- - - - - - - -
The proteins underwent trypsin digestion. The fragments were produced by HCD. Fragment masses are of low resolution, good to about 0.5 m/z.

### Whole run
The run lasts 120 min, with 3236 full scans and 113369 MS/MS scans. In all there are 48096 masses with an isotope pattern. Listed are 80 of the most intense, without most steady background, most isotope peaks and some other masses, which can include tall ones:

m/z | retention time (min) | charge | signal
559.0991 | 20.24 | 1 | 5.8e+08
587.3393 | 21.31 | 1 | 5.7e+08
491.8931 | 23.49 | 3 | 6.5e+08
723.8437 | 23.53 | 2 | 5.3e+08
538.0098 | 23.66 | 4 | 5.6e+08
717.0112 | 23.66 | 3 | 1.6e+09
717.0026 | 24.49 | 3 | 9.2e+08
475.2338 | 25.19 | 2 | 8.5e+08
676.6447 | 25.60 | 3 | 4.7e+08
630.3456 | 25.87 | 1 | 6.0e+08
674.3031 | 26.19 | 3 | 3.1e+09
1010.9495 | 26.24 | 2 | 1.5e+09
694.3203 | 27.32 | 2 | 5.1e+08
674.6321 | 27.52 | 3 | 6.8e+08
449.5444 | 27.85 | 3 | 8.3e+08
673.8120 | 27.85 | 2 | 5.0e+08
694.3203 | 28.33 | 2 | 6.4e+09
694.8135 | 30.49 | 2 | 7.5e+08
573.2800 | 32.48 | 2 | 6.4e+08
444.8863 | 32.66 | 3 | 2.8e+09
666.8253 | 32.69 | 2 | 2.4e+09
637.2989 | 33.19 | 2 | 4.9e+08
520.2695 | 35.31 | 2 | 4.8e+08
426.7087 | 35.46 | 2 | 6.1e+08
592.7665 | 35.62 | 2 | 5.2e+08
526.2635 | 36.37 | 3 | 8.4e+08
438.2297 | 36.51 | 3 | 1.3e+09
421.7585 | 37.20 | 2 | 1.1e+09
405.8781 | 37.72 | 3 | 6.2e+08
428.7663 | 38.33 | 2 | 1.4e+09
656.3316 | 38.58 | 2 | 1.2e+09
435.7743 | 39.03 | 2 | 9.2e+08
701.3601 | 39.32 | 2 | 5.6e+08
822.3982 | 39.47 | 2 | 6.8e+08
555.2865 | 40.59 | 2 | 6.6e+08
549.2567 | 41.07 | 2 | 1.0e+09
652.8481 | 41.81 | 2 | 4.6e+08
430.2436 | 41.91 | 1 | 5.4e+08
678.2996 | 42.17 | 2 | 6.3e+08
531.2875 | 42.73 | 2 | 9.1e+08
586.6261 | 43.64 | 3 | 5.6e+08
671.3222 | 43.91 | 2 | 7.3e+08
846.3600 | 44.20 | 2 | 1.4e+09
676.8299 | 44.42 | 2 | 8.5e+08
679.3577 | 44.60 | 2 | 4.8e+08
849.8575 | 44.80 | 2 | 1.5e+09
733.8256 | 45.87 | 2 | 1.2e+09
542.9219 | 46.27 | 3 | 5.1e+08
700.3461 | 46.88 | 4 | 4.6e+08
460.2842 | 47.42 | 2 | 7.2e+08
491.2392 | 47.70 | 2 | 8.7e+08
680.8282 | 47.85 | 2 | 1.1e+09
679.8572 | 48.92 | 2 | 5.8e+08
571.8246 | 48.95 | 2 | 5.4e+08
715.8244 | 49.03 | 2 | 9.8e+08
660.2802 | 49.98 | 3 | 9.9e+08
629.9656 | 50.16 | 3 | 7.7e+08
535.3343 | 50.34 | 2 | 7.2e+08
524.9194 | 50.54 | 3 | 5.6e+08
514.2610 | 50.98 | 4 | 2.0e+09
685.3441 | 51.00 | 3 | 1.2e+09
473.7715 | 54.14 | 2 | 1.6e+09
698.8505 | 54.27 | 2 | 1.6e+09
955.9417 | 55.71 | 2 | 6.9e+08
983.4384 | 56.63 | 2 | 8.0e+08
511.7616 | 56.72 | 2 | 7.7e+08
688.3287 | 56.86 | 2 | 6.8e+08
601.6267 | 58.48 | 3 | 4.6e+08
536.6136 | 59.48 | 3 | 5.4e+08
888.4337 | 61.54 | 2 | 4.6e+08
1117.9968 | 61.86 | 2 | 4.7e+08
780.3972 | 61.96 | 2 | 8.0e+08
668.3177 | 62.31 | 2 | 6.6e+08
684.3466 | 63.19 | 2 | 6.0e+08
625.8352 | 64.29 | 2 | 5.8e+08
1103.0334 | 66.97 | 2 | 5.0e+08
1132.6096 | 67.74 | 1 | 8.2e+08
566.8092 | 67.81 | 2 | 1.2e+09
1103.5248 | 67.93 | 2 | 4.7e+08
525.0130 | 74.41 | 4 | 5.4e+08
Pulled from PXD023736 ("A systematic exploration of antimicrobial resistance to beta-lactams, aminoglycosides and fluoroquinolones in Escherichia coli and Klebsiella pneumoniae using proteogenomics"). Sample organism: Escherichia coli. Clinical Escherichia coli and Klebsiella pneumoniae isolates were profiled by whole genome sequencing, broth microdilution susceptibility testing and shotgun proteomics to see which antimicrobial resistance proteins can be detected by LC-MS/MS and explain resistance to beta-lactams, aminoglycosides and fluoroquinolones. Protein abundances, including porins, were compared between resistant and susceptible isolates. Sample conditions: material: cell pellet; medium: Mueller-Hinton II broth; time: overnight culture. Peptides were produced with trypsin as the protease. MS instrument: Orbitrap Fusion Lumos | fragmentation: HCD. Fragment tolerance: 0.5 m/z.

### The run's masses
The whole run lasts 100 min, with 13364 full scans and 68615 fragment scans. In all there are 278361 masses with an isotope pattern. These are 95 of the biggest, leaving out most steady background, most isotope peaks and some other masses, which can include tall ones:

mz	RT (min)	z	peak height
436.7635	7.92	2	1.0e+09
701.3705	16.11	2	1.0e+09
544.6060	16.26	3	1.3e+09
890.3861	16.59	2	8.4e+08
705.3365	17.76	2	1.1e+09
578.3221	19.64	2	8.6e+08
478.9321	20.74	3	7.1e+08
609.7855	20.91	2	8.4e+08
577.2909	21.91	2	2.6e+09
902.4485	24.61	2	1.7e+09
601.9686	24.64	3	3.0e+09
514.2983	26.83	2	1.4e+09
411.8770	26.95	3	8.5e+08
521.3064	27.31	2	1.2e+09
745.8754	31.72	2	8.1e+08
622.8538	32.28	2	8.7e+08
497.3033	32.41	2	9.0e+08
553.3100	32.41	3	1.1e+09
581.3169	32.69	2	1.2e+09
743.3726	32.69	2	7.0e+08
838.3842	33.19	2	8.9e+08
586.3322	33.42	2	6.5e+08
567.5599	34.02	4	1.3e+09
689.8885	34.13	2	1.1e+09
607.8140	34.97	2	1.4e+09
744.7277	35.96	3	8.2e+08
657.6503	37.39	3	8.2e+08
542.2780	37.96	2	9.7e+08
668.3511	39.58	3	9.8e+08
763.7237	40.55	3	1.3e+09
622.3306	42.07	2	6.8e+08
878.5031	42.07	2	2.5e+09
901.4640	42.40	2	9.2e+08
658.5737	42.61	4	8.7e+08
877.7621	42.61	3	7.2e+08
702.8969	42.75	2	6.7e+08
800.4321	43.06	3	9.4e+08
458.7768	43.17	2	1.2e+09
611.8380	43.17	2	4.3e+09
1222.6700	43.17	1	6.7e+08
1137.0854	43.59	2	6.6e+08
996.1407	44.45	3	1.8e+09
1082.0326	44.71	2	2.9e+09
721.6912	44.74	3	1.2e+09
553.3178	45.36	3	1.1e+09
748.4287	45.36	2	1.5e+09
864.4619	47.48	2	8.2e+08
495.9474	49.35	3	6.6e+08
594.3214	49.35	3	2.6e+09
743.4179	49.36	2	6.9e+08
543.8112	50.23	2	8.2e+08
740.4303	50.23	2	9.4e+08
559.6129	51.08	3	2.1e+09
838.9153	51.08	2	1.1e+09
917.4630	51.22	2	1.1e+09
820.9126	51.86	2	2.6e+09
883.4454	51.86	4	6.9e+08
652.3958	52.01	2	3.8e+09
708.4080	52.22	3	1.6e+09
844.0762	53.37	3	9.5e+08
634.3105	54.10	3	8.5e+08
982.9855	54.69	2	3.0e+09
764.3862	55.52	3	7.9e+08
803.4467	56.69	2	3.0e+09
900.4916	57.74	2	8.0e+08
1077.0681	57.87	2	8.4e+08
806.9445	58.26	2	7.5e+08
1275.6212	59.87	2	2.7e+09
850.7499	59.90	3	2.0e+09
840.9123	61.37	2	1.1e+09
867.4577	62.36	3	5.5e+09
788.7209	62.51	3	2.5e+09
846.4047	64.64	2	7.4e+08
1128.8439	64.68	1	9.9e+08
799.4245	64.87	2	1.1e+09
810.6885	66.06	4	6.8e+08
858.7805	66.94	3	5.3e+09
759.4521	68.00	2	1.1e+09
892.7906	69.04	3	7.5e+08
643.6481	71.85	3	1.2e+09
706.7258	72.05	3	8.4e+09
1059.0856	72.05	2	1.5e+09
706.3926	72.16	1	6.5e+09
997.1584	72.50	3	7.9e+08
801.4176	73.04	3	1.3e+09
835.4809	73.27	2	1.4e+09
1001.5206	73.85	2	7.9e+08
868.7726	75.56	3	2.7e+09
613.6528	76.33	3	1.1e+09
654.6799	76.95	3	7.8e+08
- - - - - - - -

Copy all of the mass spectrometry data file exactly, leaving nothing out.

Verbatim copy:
The proteins underwent trypsin digestion. The fragments were produced by HCD. Fragment masses are of low resolution, good to about 0.5 m/z.

### Whole run
The run lasts 120 min, with 3236 full scans and 113369 MS/MS scans. In all there are 48096 masses with an isotope pattern. Listed are 80 of the most intense, without most steady background, most isotope peaks and some other masses, which can include tall ones:

m/z | retention time (min) | charge | signal
559.0991 | 20.24 | 1 | 5.8e+08
587.3393 | 21.31 | 1 | 5.7e+08
491.8931 | 23.49 | 3 | 6.5e+08
723.8437 | 23.53 | 2 | 5.3e+08
538.0098 | 23.66 | 4 | 5.6e+08
717.0112 | 23.66 | 3 | 1.6e+09
717.0026 | 24.49 | 3 | 9.2e+08
475.2338 | 25.19 | 2 | 8.5e+08
676.6447 | 25.60 | 3 | 4.7e+08
630.3456 | 25.87 | 1 | 6.0e+08
674.3031 | 26.19 | 3 | 3.1e+09
1010.9495 | 26.24 | 2 | 1.5e+09
694.3203 | 27.32 | 2 | 5.1e+08
674.6321 | 27.52 | 3 | 6.8e+08
449.5444 | 27.85 | 3 | 8.3e+08
673.8120 | 27.85 | 2 | 5.0e+08
694.3203 | 28.33 | 2 | 6.4e+09
694.8135 | 30.49 | 2 | 7.5e+08
573.2800 | 32.48 | 2 | 6.4e+08
444.8863 | 32.66 | 3 | 2.8e+09
666.8253 | 32.69 | 2 | 2.4e+09
637.2989 | 33.19 | 2 | 4.9e+08
520.2695 | 35.31 | 2 | 4.8e+08
426.7087 | 35.46 | 2 | 6.1e+08
592.7665 | 35.62 | 2 | 5.2e+08
526.2635 | 36.37 | 3 | 8.4e+08
438.2297 | 36.51 | 3 | 1.3e+09
421.7585 | 37.20 | 2 | 1.1e+09
405.8781 | 37.72 | 3 | 6.2e+08
428.7663 | 38.33 | 2 | 1.4e+09
656.3316 | 38.58 | 2 | 1.2e+09
435.7743 | 39.03 | 2 | 9.2e+08
701.3601 | 39.32 | 2 | 5.6e+08
822.3982 | 39.47 | 2 | 6.8e+08
555.2865 | 40.59 | 2 | 6.6e+08
549.2567 | 41.07 | 2 | 1.0e+09
652.8481 | 41.81 | 2 | 4.6e+08
430.2436 | 41.91 | 1 | 5.4e+08
678.2996 | 42.17 | 2 | 6.3e+08
531.2875 | 42.73 | 2 | 9.1e+08
586.6261 | 43.64 | 3 | 5.6e+08
671.3222 | 43.91 | 2 | 7.3e+08
846.3600 | 44.20 | 2 | 1.4e+09
676.8299 | 44.42 | 2 | 8.5e+08
679.3577 | 44.60 | 2 | 4.8e+08
849.8575 | 44.80 | 2 | 1.5e+09
733.8256 | 45.87 | 2 | 1.2e+09
542.9219 | 46.27 | 3 | 5.1e+08
700.3461 | 46.88 | 4 | 4.6e+08
460.2842 | 47.42 | 2 | 7.2e+08
491.2392 | 47.70 | 2 | 8.7e+08
680.8282 | 47.85 | 2 | 1.1e+09
679.8572 | 48.92 | 2 | 5.8e+08
571.8246 | 48.95 | 2 | 5.4e+08
715.8244 | 49.03 | 2 | 9.8e+08
660.2802 | 49.98 | 3 | 9.9e+08
629.9656 | 50.16 | 3 | 7.7e+08
535.3343 | 50.34 | 2 | 7.2e+08
524.9194 | 50.54 | 3 | 5.6e+08
514.2610 | 50.98 | 4 | 2.0e+09
685.3441 | 51.00 | 3 | 1.2e+09
473.7715 | 54.14 | 2 | 1.6e+09
698.8505 | 54.27 | 2 | 1.6e+09
955.9417 | 55.71 | 2 | 6.9e+08
983.4384 | 56.63 | 2 | 8.0e+08
511.7616 | 56.72 | 2 | 7.7e+08
688.3287 | 56.86 | 2 | 6.8e+08
601.6267 | 58.48 | 3 | 4.6e+08
536.6136 | 59.48 | 3 | 5.4e+08
888.4337 | 61.54 | 2 | 4.6e+08
1117.9968 | 61.86 | 2 | 4.7e+08
780.3972 | 61.96 | 2 | 8.0e+08
668.3177 | 62.31 | 2 | 6.6e+08
684.3466 | 63.19 | 2 | 6.0e+08
625.8352 | 64.29 | 2 | 5.8e+08
1103.0334 | 66.97 | 2 | 5.0e+08
1132.6096 | 67.74 | 1 | 8.2e+08
566.8092 | 67.81 | 2 | 1.2e+09
1103.5248 | 67.93 | 2 | 4.7e+08
525.0130 | 74.41 | 4 | 5.4e+08
Pulled from PXD023736 ("A systematic exploration of antimicrobial resistance to beta-lactams, aminoglycosides and fluoroquinolones in Escherichia coli and Klebsiella pneumoniae using proteogenomics"). Sample organism: Escherichia coli. Clinical Escherichia coli and Klebsiella pneumoniae isolates were profiled by whole genome sequencing, broth microdilution susceptibility testing and shotgun proteomics to see which antimicrobial resistance proteins can be detected by LC-MS/MS and explain resistance to beta-lactams, aminoglycosides and fluoroquinolones. Protein abundances, including porins, were compared between resistant and susceptible isolates. Sample conditions: material: cell pellet; medium: Mueller-Hinton II broth; time: overnight culture. Peptides were produced with trypsin as the protease. MS instrument: Orbitrap Fusion Lumos | fragmentation: HCD. Fragment tolerance: 0.5 m/z.

### The run's masses
The whole run lasts 100 min, with 13364 full scans and 68615 fragment scans. In all there are 278361 masses with an isotope pattern. These are 95 of the biggest, leaving out most steady background, most isotope peaks and some other masses, which can include tall ones:

mz	RT (min)	z	peak height
436.7635	7.92	2	1.0e+09
701.3705	16.11	2	1.0e+09
544.6060	16.26	3	1.3e+09
890.3861	16.59	2	8.4e+08
705.3365	17.76	2	1.1e+09
578.3221	19.64	2	8.6e+08
478.9321	20.74	3	7.1e+08
609.7855	20.91	2	8.4e+08
577.2909	21.91	2	2.6e+09
902.4485	24.61	2	1.7e+09
601.9686	24.64	3	3.0e+09
514.2983	26.83	2	1.4e+09
411.8770	26.95	3	8.5e+08
521.3064	27.31	2	1.2e+09
745.8754	31.72	2	8.1e+08
622.8538	32.28	2	8.7e+08
497.3033	32.41	2	9.0e+08
553.3100	32.41	3	1.1e+09
581.3169	32.69	2	1.2e+09
743.3726	32.69	2	7.0e+08
838.3842	33.19	2	8.9e+08
586.3322	33.42	2	6.5e+08
567.5599	34.02	4	1.3e+09
689.8885	34.13	2	1.1e+09
607.8140	34.97	2	1.4e+09
744.7277	35.96	3	8.2e+08
657.6503	37.39	3	8.2e+08
542.2780	37.96	2	9.7e+08
668.3511	39.58	3	9.8e+08
763.7237	40.55	3	1.3e+09
622.3306	42.07	2	6.8e+08
878.5031	42.07	2	2.5e+09
901.4640	42.40	2	9.2e+08
658.5737	42.61	4	8.7e+08
877.7621	42.61	3	7.2e+08
702.8969	42.75	2	6.7e+08
800.4321	43.06	3	9.4e+08
458.7768	43.17	2	1.2e+09
611.8380	43.17	2	4.3e+09
1222.6700	43.17	1	6.7e+08
1137.0854	43.59	2	6.6e+08
996.1407	44.45	3	1.8e+09
1082.0326	44.71	2	2.9e+09
721.6912	44.74	3	1.2e+09
553.3178	45.36	3	1.1e+09
748.4287	45.36	2	1.5e+09
864.4619	47.48	2	8.2e+08
495.9474	49.35	3	6.6e+08
594.3214	49.35	3	2.6e+09
743.4179	49.36	2	6.9e+08
543.8112	50.23	2	8.2e+08
740.4303	50.23	2	9.4e+08
559.6129	51.08	3	2.1e+09
838.9153	51.08	2	1.1e+09
917.4630	51.22	2	1.1e+09
820.9126	51.86	2	2.6e+09
883.4454	51.86	4	6.9e+08
652.3958	52.01	2	3.8e+09
708.4080	52.22	3	1.6e+09
844.0762	53.37	3	9.5e+08
634.3105	54.10	3	8.5e+08
982.9855	54.69	2	3.0e+09
764.3862	55.52	3	7.9e+08
803.4467	56.69	2	3.0e+09
900.4916	57.74	2	8.0e+08
1077.0681	57.87	2	8.4e+08
806.9445	58.26	2	7.5e+08
1275.6212	59.87	2	2.7e+09
850.7499	59.90	3	2.0e+09
840.9123	61.37	2	1.1e+09
867.4577	62.36	3	5.5e+09
788.7209	62.51	3	2.5e+09
846.4047	64.64	2	7.4e+08
1128.8439	64.68	1	9.9e+08
799.4245	64.87	2	1.1e+09
810.6885	66.06	4	6.8e+08
858.7805	66.94	3	5.3e+09
759.4521	68.00	2	1.1e+09
892.7906	69.04	3	7.5e+08
643.6481	71.85	3	1.2e+09
706.7258	72.05	3	8.4e+09
1059.0856	72.05	2	1.5e+09
706.3926	72.16	1	6.5e+09
997.1584	72.50	3	7.9e+08
801.4176	73.04	3	1.3e+09
835.4809	73.27	2	1.4e+09
1001.5206	73.85	2	7.9e+08
868.7726	75.56	3	2.7e+09
613.6528	76.33	3	1.1e+09
654.6799	76.95	3	7.8e+08